Executive Summary: A California Appeal Court has held that employees are only required to show that they were required to use their personal cell phone for work-related calls to be entitled to reimbursement under California Labor Code § 2802. In reaching this conclusion, the appeal court held that it does not matter whether the phone bill is paid by a third person or not paid at all. See Cochran v. Schwan’s Home Service (Aug. 12, 2014).
Articles Discussing General Workplace Issues in California.
A lawsuit against a trucking company for allegedly misclassifying drivers as independent contractors under California’s Unfair Competition Law (“UCL”) was not preempted by the Federal Aviation Administration Authorization Act of 1994 (“FAAAA”), the California Supreme Court has ruled unanimously. P. ex rel. Harris v. Pac Anchor Transp., Inc., No. S194388 (Cal. July 28, 2014). The Court found the lawsuit did not relate to the company’s “price, route or service,” the concerns of the federal law. Therefore, the Court allowed the State of California’s lawsuit for unfair competition arising from the company’s alleged violations of California’s labor and insurance laws to proceed.
A California appellate court recently issued a warning to employees who try to negotiate settlements with their employers by making veiled threats to report an employer’s real or imagined criminal activity. In Stenehjem v. Sareen, No. H038342 (Cal. Ct. App. June 13, 2014), the court held that an employee’s pre-litigation settlement demand was extortionate where the employee threatened to expose criminal activity by filing a qui tam action under the federal False Claims Act unless the employer tendered payment. This is an encouraging legal development for employers, and may signal an increasing willingness of the courts to curtail over-the-top pre-litigation settlement practices.
On June 10, 2014, the trial court judge in Vergara v. State of California issued a decision striking down as unconstitutional five provisions of the California Education Code regarding public school teacher tenure procedures.1 The plaintiffs, nine California public school students, argued that the five challenged statutes violate their fundamental rights to an equal education by adversely affecting the quality of the education they receive from the state.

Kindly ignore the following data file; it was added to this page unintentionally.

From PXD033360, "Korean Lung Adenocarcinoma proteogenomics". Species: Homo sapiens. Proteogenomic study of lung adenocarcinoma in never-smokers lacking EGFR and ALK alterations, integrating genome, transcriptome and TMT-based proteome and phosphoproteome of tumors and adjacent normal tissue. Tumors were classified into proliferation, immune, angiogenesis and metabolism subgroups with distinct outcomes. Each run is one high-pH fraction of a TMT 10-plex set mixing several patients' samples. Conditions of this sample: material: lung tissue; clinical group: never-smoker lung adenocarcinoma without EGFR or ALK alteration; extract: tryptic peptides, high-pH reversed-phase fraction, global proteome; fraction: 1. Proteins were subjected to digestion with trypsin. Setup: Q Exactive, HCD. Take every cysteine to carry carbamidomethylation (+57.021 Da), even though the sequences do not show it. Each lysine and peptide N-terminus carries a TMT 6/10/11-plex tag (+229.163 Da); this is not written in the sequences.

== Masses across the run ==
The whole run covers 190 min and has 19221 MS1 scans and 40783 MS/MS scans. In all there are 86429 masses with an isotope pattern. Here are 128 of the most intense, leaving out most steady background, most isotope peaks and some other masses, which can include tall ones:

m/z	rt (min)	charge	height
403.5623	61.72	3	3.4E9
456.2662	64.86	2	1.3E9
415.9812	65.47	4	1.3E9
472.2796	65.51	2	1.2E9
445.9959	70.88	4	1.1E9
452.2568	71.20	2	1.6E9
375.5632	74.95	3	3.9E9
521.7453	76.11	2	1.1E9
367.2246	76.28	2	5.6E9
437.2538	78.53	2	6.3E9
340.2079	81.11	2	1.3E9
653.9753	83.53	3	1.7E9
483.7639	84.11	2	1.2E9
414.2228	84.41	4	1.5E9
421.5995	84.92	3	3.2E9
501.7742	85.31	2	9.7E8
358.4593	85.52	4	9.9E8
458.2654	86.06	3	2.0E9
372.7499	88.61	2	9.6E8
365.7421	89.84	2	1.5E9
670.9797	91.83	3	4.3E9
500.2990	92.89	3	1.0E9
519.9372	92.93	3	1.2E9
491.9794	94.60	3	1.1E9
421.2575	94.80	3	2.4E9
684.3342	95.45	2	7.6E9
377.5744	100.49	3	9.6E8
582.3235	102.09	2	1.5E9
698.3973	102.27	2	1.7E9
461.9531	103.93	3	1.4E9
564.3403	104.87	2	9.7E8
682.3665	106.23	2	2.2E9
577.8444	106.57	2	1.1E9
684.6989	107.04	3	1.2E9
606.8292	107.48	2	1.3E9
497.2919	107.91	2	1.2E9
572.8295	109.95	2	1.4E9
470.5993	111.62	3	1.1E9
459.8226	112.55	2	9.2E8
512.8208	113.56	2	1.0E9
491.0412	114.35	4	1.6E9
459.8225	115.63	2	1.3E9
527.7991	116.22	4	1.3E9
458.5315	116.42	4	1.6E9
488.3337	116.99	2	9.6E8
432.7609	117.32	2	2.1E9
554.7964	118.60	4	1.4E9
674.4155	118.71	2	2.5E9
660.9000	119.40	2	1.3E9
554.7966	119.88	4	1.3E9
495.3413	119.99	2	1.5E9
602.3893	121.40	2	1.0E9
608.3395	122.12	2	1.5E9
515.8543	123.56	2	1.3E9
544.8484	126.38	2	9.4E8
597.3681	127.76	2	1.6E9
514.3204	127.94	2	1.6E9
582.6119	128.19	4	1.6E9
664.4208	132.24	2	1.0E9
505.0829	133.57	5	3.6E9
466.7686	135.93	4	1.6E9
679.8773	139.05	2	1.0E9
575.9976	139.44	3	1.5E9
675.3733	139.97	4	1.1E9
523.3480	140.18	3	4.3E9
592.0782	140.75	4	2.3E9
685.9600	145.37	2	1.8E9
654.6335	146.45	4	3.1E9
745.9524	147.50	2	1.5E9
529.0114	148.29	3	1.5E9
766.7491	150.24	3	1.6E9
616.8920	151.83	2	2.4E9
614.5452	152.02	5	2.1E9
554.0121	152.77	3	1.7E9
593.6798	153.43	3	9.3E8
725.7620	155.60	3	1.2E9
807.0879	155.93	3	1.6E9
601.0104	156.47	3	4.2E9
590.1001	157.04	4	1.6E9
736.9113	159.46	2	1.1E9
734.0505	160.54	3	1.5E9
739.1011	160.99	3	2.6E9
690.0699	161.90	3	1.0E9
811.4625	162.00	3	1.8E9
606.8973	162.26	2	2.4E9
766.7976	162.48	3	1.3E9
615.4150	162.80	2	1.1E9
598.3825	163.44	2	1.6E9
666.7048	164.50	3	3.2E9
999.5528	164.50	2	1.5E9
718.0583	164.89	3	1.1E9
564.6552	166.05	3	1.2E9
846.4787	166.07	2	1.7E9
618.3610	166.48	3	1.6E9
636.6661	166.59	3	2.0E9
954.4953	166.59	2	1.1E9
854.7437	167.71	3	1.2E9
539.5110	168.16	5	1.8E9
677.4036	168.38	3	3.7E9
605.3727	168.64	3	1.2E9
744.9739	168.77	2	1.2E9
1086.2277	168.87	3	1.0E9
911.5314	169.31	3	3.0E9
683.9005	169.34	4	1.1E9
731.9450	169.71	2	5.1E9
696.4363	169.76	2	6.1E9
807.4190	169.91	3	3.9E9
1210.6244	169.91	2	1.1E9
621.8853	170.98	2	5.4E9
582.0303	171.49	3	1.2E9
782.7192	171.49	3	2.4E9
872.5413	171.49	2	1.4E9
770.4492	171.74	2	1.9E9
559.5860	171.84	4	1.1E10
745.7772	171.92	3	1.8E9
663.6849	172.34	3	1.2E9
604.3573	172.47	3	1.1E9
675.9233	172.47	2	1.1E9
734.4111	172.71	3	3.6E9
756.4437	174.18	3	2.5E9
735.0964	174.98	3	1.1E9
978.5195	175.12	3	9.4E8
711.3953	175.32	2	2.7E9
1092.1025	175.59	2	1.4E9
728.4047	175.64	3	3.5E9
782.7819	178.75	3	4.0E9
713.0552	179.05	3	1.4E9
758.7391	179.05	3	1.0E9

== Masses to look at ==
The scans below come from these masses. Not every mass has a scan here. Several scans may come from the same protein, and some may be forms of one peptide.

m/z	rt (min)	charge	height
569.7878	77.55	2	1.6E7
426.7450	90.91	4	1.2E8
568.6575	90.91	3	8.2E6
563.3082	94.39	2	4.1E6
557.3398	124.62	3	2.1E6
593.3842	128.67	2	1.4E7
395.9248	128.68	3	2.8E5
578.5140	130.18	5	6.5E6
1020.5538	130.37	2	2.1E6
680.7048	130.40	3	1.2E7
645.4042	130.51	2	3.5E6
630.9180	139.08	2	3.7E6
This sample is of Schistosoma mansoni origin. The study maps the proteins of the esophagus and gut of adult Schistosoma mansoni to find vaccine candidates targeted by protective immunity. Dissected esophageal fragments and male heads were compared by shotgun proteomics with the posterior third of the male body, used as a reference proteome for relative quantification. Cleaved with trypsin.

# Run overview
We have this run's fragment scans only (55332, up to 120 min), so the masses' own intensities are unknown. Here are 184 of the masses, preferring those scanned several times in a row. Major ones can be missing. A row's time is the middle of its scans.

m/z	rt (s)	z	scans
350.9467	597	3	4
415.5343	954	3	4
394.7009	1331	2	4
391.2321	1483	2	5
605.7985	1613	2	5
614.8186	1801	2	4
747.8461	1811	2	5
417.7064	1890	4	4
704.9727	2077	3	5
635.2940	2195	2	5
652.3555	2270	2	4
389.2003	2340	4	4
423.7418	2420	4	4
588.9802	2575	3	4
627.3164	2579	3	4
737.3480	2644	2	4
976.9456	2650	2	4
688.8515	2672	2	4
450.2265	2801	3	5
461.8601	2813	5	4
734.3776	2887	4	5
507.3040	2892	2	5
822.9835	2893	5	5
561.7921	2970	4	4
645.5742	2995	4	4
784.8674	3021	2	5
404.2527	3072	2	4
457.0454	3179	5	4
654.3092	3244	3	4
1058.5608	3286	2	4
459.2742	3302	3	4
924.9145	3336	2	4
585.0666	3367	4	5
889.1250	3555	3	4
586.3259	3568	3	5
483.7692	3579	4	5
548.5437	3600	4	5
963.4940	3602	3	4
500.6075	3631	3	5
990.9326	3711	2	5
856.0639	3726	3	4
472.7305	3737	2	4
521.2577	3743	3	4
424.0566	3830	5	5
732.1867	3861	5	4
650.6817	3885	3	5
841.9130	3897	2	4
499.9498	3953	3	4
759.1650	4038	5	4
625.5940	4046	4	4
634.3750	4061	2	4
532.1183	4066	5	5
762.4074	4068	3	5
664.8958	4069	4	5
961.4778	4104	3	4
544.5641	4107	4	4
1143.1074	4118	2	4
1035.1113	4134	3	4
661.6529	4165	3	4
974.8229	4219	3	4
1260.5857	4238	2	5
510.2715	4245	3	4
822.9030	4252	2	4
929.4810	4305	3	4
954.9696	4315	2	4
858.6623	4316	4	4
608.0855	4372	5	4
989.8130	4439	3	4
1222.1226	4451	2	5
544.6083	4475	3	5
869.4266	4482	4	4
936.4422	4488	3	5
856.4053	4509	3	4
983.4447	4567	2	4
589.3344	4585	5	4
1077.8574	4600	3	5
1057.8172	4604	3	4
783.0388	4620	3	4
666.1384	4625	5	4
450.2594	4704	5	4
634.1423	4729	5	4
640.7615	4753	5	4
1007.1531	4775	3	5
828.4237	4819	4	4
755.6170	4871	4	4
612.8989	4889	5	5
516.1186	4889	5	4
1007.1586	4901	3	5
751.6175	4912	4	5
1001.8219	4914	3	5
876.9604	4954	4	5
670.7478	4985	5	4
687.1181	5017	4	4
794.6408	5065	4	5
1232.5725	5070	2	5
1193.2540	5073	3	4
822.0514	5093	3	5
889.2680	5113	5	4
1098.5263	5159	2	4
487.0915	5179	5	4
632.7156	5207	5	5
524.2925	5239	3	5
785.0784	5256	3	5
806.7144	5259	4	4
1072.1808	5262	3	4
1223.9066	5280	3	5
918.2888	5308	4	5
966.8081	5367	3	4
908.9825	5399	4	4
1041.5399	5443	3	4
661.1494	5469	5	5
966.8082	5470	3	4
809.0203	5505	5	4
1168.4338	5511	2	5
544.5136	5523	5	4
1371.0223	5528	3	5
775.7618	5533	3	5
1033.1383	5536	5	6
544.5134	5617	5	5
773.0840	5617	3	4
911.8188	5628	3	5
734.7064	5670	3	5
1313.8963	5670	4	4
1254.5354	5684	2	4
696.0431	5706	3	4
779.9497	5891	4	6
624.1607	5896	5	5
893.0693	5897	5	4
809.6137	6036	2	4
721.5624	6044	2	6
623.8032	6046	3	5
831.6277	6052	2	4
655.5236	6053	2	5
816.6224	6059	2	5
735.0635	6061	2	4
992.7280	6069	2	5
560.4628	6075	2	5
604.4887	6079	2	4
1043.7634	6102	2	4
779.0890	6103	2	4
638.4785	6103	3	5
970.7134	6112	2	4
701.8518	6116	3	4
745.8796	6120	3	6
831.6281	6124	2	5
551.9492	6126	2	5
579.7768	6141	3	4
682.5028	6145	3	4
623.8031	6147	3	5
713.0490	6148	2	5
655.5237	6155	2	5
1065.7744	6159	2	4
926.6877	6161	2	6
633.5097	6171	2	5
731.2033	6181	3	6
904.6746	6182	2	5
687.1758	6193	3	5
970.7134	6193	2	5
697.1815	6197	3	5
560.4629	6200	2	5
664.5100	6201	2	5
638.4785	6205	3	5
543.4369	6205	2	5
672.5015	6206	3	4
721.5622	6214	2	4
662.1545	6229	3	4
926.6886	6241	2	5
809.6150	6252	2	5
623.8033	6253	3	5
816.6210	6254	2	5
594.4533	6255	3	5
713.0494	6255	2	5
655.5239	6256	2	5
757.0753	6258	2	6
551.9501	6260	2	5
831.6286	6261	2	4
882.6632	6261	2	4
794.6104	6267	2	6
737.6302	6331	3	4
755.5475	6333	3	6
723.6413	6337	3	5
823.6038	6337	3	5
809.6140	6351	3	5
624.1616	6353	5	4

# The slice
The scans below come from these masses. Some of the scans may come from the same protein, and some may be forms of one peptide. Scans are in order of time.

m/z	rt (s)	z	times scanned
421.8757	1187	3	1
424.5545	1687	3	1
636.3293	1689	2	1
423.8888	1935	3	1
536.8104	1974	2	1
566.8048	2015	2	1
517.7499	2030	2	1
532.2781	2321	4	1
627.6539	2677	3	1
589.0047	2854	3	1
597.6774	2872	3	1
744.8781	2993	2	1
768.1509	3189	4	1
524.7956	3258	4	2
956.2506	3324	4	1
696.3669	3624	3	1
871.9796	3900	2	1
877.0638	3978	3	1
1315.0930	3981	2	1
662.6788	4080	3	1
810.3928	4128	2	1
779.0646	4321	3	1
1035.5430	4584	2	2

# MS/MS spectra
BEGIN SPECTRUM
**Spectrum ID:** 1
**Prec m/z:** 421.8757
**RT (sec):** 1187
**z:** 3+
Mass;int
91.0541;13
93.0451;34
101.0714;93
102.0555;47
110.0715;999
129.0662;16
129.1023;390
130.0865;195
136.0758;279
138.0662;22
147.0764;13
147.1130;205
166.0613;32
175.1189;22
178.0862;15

As the days grow warmer, California employers with outdoor places of employment should think about compliance with California’s Heat Illness Prevention Regulations (Cal. Code of Regs. tit. 8, § 3395). To comply with the regulations, California employers should take four essential steps:
The California Supreme Court recently heard oral arguments in an appeal brought by a former employee who claims the lower courts incorrectly determined that his disability discrimination claim was barred because he misappropriated someone else’s Social Security number to apply for the job.
On March 7, 2014, in Troester v. Starbucks Corporation, the U.S. District Court for the Central District of California applied the de minimis doctrine and granted summary judgment to the employer in a putative class action seeking allegedly unpaid minimum and overtime wages, along with derivative penalties, for time spent after the plaintiff clocked out for the day.